Boracay land reform yet to be completed
ILOILO CITY, Iloilo, Philippines — At least 18 hectares of land identified for agrarian reform on Boracay Island remain to be distributed to beneficiaries, according to the Department of Agrarian Reform (DAR).
The parcels of land will be given to native settlers of the resort island who do not belong to the Ati tribe.
The tribe members, who earlier received a total of 3.2 ha, have declined to receive more land, Stephen Leonidas, DAR Western Visayas regional director, told the Inquirer on Tuesday.
In his State of the Nation Address on Monday, President Duterte cited among his administration’s accomplishments the distribution of land to the Ati tribe of Boracay in Malay, Aklan.
“So I told the [Department of] Agrarian Reform, ‘Go to the place, have it inspected because I will declare the whole of the island a land reform program.’ And I gave the islands piece by piece to the Atis, the natives of the place,” the President said.
In November last year, Mr. Duterte formally turned over the 3.2 ha of land to 44 families belonging to the Boracay Ati Tribal Organization.
The land area is 0.31 percent of the 1,032-ha island, which is among the top tourist attractions of the country.
The parcels of land are covered by five collective certificates of land ownership award (Cloas) in four areas at Barangay Manoc-Manoc, one of the three villages on the island.
The government, through the National Commission on Indigenous Peoples, issued in 2011 a certificate of ancestral domain title (CADT) to the tribe covering a 2.1-ha beachfront property in Manoc-Manoc.
The community occupies only a portion of the CADT-covered property due to ownership disputes.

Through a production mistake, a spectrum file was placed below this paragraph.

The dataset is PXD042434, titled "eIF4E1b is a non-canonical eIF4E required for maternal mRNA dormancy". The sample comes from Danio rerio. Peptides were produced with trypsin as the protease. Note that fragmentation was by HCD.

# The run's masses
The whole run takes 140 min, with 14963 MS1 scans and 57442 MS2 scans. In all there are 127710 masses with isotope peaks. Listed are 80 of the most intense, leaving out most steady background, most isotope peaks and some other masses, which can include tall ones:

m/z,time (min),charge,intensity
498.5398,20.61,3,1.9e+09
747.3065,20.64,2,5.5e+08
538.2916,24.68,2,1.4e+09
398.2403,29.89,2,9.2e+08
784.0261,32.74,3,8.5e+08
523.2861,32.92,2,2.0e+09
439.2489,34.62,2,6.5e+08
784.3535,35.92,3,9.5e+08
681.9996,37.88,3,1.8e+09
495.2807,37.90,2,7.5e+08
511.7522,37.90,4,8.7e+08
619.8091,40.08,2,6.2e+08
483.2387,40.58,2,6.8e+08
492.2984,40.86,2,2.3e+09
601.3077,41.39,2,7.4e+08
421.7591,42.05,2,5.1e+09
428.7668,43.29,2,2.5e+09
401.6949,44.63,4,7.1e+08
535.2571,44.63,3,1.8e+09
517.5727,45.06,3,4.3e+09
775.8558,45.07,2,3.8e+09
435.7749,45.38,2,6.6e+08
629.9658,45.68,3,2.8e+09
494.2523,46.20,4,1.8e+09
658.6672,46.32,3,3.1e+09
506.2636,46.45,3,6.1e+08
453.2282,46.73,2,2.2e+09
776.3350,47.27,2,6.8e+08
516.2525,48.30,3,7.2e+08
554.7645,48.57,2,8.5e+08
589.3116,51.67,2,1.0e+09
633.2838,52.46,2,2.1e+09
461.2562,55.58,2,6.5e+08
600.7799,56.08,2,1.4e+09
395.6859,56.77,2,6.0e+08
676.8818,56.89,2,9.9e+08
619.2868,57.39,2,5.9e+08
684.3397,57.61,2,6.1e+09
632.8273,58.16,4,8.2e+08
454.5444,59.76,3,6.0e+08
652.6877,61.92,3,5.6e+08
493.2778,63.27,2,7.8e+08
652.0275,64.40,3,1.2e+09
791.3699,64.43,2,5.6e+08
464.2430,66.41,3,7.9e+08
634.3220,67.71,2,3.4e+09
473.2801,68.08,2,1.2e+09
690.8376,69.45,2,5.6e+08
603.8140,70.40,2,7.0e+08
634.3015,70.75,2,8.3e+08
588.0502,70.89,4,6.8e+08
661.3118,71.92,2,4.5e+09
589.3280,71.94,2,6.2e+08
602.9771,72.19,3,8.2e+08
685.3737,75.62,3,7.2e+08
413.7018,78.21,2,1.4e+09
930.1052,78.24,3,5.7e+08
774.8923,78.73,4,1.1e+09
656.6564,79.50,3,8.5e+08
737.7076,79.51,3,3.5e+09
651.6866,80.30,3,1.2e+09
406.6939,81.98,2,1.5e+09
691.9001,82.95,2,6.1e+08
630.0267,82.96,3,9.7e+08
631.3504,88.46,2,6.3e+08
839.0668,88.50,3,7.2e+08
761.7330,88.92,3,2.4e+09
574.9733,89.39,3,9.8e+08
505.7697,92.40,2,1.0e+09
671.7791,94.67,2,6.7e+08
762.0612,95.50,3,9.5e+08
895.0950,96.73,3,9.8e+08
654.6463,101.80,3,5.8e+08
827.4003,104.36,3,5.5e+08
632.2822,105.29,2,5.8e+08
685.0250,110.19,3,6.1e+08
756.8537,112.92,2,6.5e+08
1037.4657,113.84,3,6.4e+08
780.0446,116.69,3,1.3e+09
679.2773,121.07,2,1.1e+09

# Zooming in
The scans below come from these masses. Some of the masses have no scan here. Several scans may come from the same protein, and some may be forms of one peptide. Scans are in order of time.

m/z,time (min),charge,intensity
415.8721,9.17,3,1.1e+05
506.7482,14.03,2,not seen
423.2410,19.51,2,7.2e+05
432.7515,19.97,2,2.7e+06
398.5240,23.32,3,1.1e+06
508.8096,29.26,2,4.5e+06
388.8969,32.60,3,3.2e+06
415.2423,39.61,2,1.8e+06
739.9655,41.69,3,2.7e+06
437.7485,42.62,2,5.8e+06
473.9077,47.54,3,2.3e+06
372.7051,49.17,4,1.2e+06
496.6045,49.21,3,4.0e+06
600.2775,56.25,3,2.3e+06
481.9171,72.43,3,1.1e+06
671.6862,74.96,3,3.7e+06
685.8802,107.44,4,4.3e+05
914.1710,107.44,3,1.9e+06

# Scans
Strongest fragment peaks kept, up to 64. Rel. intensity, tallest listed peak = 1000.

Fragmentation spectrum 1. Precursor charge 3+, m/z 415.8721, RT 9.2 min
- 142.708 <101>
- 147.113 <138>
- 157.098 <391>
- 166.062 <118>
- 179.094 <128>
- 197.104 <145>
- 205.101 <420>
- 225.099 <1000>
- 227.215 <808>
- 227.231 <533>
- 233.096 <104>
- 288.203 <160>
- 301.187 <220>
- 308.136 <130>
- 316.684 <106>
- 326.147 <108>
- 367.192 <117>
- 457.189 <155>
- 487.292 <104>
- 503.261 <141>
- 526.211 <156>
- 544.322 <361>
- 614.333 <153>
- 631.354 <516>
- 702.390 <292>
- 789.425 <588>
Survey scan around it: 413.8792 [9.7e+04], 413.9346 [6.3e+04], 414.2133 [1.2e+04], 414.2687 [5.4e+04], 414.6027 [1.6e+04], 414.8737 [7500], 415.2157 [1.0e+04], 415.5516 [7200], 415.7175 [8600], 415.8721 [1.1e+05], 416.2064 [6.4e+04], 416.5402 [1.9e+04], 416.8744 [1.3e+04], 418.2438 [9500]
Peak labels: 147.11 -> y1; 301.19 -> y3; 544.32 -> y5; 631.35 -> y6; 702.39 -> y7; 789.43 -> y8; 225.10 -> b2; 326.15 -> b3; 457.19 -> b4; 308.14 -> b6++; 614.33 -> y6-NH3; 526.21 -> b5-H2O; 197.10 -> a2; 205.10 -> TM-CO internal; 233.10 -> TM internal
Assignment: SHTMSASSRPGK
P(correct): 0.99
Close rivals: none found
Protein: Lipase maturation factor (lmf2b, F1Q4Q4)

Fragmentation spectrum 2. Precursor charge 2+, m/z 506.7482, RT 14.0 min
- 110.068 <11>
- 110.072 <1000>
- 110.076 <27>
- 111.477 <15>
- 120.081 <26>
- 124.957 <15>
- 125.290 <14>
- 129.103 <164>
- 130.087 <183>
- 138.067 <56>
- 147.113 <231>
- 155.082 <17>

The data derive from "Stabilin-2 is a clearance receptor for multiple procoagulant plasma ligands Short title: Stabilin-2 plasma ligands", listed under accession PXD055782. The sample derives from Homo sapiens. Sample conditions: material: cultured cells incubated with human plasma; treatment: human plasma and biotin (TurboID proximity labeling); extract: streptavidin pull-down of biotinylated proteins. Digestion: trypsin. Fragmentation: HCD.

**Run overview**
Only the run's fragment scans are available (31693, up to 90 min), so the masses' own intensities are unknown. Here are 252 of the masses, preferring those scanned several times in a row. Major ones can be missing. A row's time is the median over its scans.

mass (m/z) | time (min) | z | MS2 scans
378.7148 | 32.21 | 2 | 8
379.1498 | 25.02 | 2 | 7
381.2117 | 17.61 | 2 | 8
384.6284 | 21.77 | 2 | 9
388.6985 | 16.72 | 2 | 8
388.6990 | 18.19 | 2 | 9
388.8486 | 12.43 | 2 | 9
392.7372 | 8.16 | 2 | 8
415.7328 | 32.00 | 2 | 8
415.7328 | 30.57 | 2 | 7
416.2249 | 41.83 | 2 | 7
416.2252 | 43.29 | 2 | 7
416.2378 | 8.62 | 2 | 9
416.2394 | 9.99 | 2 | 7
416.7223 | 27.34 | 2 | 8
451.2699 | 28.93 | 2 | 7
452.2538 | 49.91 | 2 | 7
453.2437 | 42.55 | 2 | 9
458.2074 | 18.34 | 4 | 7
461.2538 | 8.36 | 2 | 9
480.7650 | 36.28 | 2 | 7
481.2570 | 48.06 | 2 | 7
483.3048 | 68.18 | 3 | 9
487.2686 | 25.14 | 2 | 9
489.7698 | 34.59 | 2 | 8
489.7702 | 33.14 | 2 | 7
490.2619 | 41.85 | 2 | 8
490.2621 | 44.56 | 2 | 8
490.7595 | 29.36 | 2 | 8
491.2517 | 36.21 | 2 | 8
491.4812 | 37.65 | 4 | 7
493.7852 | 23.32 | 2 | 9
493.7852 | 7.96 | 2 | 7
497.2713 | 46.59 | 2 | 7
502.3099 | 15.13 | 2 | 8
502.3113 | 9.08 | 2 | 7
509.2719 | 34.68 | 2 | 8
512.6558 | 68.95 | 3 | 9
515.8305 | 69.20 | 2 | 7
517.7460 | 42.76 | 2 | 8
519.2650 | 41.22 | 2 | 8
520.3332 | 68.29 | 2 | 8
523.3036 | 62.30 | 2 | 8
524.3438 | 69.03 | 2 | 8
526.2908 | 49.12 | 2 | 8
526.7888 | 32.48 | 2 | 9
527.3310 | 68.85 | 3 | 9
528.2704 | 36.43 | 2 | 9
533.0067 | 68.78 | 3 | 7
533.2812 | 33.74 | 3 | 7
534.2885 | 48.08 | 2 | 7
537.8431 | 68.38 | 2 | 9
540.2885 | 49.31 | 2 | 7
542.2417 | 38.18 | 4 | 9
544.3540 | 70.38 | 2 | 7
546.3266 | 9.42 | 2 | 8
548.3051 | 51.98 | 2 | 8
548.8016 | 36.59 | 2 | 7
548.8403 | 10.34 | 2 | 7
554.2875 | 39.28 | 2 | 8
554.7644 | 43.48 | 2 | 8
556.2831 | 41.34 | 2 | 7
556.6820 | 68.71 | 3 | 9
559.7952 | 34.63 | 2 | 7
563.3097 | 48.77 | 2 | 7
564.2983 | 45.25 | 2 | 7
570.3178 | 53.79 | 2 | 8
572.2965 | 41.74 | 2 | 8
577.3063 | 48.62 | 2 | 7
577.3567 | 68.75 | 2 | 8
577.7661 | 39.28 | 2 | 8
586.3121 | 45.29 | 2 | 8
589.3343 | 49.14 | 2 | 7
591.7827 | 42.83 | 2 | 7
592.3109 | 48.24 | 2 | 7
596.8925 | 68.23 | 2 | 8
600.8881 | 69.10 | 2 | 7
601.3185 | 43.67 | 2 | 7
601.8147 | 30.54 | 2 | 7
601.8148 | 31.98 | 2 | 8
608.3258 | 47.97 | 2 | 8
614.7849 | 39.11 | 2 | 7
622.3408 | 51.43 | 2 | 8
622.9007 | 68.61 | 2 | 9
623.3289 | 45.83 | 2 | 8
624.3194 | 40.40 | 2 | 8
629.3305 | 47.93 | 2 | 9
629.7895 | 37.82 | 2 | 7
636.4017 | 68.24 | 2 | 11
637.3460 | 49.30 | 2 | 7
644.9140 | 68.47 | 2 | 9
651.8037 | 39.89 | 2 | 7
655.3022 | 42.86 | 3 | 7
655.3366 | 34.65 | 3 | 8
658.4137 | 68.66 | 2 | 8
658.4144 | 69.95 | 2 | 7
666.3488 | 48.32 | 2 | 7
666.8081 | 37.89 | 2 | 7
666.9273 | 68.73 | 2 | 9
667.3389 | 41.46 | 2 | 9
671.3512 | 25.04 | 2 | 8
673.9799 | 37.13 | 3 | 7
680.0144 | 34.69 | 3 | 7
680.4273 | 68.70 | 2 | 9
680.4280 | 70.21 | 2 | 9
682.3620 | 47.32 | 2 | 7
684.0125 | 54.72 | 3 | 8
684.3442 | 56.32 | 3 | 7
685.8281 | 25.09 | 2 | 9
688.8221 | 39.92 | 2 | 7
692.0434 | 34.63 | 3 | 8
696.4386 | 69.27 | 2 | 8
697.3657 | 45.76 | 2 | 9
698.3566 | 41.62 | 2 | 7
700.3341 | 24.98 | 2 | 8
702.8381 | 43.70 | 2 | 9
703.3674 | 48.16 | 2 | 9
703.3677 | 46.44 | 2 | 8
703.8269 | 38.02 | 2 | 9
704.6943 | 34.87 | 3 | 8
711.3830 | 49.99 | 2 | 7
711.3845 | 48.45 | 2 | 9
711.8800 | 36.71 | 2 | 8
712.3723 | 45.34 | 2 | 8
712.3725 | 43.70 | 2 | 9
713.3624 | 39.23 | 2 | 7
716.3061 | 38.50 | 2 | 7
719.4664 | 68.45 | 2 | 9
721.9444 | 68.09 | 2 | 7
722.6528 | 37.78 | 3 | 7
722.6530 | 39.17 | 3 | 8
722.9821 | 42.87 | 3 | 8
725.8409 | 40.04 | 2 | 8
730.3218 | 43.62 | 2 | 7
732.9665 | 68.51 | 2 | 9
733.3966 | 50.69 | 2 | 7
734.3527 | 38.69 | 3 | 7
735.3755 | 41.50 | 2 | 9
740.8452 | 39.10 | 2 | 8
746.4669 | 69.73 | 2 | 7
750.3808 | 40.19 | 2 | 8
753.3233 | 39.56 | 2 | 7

Agrarian Reform Secretary John Castriciones, in a press conference here on Wednesday, said that aside from the 3.2 ha already turned over to the tribe, about 16 ha would still be distributed.
He said a deed of transfer covering the 16 ha had been executed by the Department of Environment and Natural Resources (DENR) with the DAR for processing and eventual distribution.
Castriciones said the DAR had also identified residents who have land claims in Boracay.
He said this will help clear the wetlands of the island because many of the beneficiaries are residing in wetland areas.
“We are looking forward to the distribution of these lands in August. We are intending to invite the President (to lead the distribution)…,” Castriciones said.
Aside from the 16 ha, Leonidas said parcels of land, covering 2.3 ha in Barangay Manoc-Manoc, were being processed for awarding through a collective Cloa to 31 non-Ati families within the year.
He said they were waiting for the completion of the subdivision plan for the area.
The remaining 16 ha being considered for distribution were still being validated by a team composed of personnel from the DAR and the DENR. This involves determining the suitability of the land for agriculture, delineation of boundaries and identification of beneficiaries.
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